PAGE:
Product showcase 2020: Producers take an ethical stance with a healthier crisp snack, just five-ingredient sandwich bread and vegan crackers

By Gill Hyslop contact

- Last updated on GMT

What's in store for 2020? Pic: GettyImages/urfinguss/Artur
What's in store for 2020? Pic: GettyImages/urfinguss/Artur

Related tags: plantain, vegan, Goldfish, Campbell Snacks, Cheerios, Veganuary, Fibre, Bread Lab Collective, Hershey, Burton’s biscuits

Going crackers over veg, feeding an orphaned child, ramping up heart-health and connecting communities, the planet and traditions in a nourishing way are some of the potent messages product developers are preparing for the new year.

Feed an orphaned child

Sunmo

British snack brand Sunmo has launched a range of Plantain Crisps to tap into increasing consumer demands for healthier crisp alternatives.

According to Sunmo, plantain is a starchy and less sugary relative of the banana that is high in essential vitamins, minerals and nutrients, including potassium, magnesium, and vitamins A, C and B6. They are also naturally gluten-free.

The all-natural, hand-cooked range of crisps is available in four variants, including Naturally Sweet, Sea Salt, Smoked Chilli and Sweet Cinnamon.

“The Brits are a nation of crisp-lovers and our mission at Sunmo is to revolutionise snacking in the UK by providing consumers with delicious and nutritious alternatives that satisfy their ‘crunch urge’, and that are also purpose-driven,”​ said Victoria Omobuwajo, founder and CEO of Sunmo.

“Each pack of Sunmo sold provides a meal for an orphaned child in Nigeria.”

Sunmo’s Plantain Crisps are rolling out in Selfridges and Whole Foods Market in the UK at an RRP of  £1.89 per 45g pack.

Going crackers over veg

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Campbell Soup’s Goldfish is the latest brand trying to capitalise on the growth of plant-based snacks with a line of veggie Goldfish crackers in two flavours: Sweet Carrot and Cheesy Tomato.

 “Since 2016, vegetables are really emerging within the fine dining space,”​ said Kaylee Gill, research chef for Campbell’s snack division.

“Flash forward to 2019, vegetables are everywhere … not just in the protein section but now in snacks as well.

“We really try to keep ahead of culinary trends and stay up to date with them.”

Designed to appeal to both young and old palates, the crackers are made with carrot and tomato powders sourced from real veggies, in addition to wheat, oil, salt and other ingredients found in Goldfish snacks.

According to Gill, the crackers “are not meant to replace veggies,”​ but offer a better-for-you snack option.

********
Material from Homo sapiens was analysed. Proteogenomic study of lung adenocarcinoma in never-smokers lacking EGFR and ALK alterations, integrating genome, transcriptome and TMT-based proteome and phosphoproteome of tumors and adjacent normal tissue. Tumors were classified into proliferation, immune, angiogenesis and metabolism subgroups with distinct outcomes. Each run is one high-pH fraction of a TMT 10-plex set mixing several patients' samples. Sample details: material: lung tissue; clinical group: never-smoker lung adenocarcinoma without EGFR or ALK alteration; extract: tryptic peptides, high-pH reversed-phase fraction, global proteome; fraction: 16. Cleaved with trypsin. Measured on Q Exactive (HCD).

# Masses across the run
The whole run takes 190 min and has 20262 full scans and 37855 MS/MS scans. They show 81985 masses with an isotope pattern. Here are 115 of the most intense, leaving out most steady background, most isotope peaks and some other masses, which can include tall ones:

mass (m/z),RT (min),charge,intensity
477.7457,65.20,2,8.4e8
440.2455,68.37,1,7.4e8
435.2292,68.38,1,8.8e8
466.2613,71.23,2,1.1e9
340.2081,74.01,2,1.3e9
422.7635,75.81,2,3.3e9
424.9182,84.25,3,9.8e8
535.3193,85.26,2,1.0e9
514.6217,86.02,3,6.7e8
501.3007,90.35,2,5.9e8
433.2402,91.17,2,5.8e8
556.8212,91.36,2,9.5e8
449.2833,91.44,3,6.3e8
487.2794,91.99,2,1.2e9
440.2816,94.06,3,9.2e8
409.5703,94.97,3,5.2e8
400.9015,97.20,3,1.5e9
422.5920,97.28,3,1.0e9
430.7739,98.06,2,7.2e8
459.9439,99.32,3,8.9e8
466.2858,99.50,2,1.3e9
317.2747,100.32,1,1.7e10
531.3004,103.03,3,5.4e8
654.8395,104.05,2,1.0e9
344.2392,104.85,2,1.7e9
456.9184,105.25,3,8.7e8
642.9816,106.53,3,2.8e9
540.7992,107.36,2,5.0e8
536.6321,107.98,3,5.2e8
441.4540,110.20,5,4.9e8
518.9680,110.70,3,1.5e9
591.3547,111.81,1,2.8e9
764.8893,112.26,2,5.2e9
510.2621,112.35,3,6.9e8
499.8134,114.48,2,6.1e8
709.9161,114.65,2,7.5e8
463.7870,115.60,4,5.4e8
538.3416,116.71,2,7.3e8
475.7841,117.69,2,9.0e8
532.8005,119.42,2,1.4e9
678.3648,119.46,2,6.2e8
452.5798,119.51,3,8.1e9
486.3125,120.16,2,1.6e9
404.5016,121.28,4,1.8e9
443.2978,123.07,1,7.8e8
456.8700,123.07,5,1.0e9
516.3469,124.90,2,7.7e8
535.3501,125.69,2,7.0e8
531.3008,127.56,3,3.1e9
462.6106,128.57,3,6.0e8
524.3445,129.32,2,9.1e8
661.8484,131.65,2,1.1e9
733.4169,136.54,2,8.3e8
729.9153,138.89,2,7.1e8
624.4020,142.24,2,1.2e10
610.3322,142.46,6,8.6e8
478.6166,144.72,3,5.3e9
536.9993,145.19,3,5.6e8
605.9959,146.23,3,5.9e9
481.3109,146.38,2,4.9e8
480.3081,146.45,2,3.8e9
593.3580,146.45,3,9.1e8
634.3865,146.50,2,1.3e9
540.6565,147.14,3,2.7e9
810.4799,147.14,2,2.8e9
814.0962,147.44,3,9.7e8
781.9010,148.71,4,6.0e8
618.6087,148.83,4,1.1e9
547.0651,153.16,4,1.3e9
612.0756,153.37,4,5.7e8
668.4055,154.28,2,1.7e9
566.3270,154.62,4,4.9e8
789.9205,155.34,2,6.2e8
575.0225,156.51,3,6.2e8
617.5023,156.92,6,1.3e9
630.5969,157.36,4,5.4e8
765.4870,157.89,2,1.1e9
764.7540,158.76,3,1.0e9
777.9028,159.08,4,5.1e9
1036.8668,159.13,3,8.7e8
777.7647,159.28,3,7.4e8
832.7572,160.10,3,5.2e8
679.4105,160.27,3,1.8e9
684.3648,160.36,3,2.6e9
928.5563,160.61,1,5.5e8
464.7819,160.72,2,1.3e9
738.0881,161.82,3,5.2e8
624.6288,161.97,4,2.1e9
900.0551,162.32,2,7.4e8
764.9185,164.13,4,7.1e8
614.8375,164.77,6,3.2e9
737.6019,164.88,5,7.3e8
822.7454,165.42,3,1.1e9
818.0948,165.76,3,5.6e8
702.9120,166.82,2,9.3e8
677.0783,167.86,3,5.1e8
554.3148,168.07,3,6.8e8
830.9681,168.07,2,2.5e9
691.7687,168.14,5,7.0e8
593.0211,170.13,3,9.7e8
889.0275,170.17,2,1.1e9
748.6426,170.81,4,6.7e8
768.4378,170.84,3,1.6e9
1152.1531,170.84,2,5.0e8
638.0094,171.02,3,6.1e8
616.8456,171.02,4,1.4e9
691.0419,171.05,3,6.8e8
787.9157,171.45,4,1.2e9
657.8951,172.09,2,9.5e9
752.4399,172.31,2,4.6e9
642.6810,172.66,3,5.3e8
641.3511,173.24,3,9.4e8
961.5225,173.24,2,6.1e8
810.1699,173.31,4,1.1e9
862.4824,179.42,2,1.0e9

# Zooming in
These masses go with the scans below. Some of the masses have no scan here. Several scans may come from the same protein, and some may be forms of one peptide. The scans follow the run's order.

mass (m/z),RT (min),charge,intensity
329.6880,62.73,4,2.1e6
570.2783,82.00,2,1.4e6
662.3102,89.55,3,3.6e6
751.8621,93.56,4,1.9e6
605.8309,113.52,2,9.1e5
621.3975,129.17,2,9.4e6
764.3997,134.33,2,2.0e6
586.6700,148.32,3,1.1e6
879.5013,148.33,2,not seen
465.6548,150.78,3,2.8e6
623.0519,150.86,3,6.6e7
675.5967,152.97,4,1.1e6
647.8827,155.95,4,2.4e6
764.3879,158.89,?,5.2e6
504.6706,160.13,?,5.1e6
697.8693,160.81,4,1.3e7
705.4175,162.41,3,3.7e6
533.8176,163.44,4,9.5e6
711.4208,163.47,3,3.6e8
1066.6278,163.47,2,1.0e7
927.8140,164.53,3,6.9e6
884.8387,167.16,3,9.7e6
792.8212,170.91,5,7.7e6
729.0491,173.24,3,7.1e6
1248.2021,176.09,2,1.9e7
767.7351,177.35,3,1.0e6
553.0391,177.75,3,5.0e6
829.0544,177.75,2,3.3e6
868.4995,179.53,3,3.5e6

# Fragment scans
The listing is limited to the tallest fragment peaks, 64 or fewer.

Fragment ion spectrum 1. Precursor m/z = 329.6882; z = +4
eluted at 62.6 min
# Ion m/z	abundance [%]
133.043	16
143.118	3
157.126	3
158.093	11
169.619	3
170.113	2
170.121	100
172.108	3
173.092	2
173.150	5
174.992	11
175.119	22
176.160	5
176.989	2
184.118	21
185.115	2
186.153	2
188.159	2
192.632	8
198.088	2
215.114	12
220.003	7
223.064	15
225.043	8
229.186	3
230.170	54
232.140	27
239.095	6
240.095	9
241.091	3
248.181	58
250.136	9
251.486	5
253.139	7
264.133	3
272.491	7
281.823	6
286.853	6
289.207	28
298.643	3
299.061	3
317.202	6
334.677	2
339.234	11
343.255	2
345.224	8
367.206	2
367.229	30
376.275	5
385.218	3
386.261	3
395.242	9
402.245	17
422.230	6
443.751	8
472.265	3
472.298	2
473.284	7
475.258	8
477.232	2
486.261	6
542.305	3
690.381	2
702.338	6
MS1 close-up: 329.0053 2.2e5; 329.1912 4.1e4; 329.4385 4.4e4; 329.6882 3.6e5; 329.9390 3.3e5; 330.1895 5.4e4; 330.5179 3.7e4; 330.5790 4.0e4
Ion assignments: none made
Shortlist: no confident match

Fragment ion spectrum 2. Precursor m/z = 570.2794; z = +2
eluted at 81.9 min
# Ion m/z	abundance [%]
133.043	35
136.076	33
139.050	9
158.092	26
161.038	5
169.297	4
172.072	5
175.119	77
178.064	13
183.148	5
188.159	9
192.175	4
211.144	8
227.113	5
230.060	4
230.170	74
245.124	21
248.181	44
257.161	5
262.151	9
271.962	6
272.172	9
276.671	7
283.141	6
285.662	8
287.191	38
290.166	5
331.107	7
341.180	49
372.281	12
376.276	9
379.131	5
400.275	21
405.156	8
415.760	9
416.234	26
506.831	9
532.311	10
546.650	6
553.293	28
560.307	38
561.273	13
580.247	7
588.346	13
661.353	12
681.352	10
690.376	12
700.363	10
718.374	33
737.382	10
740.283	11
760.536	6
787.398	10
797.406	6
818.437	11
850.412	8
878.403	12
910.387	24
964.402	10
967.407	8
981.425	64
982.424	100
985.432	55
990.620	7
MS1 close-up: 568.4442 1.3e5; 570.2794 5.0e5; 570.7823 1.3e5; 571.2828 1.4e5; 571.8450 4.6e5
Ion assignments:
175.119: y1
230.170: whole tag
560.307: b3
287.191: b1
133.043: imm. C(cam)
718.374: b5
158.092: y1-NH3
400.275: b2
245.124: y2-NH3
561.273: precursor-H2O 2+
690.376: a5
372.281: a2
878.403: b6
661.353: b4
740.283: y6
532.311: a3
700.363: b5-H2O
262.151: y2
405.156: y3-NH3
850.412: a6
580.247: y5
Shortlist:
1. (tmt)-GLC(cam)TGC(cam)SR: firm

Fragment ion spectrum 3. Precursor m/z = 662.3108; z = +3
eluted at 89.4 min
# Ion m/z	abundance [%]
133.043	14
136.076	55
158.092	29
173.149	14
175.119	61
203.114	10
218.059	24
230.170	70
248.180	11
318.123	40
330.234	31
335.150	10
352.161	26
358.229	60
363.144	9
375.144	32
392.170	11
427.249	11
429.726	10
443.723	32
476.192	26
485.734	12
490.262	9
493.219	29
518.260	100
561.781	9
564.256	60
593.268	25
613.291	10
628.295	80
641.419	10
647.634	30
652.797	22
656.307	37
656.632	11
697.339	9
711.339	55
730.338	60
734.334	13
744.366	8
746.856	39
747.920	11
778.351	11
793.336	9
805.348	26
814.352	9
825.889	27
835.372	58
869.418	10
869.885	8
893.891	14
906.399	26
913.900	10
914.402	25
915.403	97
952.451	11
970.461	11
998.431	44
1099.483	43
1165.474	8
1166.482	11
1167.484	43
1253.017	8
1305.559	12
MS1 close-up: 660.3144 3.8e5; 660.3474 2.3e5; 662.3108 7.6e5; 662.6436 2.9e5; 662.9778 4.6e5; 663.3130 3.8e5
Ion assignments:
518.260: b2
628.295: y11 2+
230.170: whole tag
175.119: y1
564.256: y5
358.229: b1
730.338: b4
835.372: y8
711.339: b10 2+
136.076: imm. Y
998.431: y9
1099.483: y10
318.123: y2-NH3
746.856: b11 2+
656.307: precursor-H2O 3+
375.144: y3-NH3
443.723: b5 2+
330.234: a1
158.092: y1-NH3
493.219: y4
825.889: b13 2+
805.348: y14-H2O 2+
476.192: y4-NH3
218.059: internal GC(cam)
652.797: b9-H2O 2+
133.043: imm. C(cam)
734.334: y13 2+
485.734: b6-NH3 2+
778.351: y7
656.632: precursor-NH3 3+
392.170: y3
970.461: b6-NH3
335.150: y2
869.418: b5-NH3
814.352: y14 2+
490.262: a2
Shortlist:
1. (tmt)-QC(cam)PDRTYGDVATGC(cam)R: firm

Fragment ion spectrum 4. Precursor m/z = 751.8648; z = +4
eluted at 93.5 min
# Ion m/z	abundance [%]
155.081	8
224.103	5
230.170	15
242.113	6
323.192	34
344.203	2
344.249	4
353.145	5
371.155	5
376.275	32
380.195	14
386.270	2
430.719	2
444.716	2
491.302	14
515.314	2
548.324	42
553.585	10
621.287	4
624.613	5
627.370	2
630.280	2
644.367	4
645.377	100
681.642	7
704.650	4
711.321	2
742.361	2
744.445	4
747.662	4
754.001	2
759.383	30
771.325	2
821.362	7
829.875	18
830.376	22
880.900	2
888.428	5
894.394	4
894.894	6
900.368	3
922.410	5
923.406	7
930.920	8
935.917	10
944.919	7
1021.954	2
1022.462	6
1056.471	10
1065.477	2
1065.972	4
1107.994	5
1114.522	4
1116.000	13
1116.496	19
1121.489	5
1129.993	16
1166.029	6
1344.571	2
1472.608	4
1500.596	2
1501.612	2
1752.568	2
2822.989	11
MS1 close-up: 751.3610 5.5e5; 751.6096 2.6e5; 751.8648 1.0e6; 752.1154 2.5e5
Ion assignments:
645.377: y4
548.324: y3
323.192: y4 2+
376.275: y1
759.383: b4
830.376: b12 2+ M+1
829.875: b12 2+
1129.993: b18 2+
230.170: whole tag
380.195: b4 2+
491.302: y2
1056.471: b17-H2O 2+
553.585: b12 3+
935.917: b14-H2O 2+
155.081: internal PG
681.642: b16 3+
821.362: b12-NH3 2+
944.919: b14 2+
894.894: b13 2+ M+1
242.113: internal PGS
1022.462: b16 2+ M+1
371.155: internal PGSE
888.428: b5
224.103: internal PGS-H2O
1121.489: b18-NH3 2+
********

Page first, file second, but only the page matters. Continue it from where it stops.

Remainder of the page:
The range will be available from Kroger and Publix in the US in January, with a further rollout nationally in March, for an RRP of $2.49 per package.

Out with the ‘O’ and in with the heart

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General Mills is replacing its Cheerios’ ‘O’ with heart-shaped pieces to highlight the importance of heart health. The hearts will replace the Os in Honey Nut Cheerios and the original yellow-box Cheerios – America’s #1 and #5 breakfast cereals.

It’s the first time the company has changed the shape of its Cheerios since it was launched under the name Cheerioats in 1941, however, with more than 100 million Americans suffering from some form of heart disease today, the brand believes the heart-healthy message to be a critical one.

As such, it is encouraging consumers to eat 3g of soluble fibre daily from whole grain oat foods, and incorporate simple and fun behaviours to live a happy, healthy lifestyle, like walking the dog or joining a group fitness class.

“We wanted to remind consumers that Honey Nut Cheerios is a great-tasting option that also enables them to take care of their heart,”​ said Kathy Dixon, senior brand experience manager, Cheerios.

“It is so fun to work on a brand that has such massive reach that we can actually make a meaningful difference in tackling such a big issue for so many people.”

The limited-edition shapes have already begun to appear on selected US store shelves in boxes of Cheerios, without a full roll-out across the US in January to lead into National Heart Health Month in February.

In time for Veganuary

Delice de France - VEGAN FAKE  ALE SQUARE PIE

Delice de France – formerly Aryzta Food Solutions – will be kicking off the new year with a range of on-trend vegan bakery treats designed to help convenience retailers meet the demand for healthier choices.

“The growing demand for free from bakery products means there’s never been a better time to review bakery offerings to tap into growing consumer trends,”​ said Jenny Bayliss, sales operations director at Delice de France.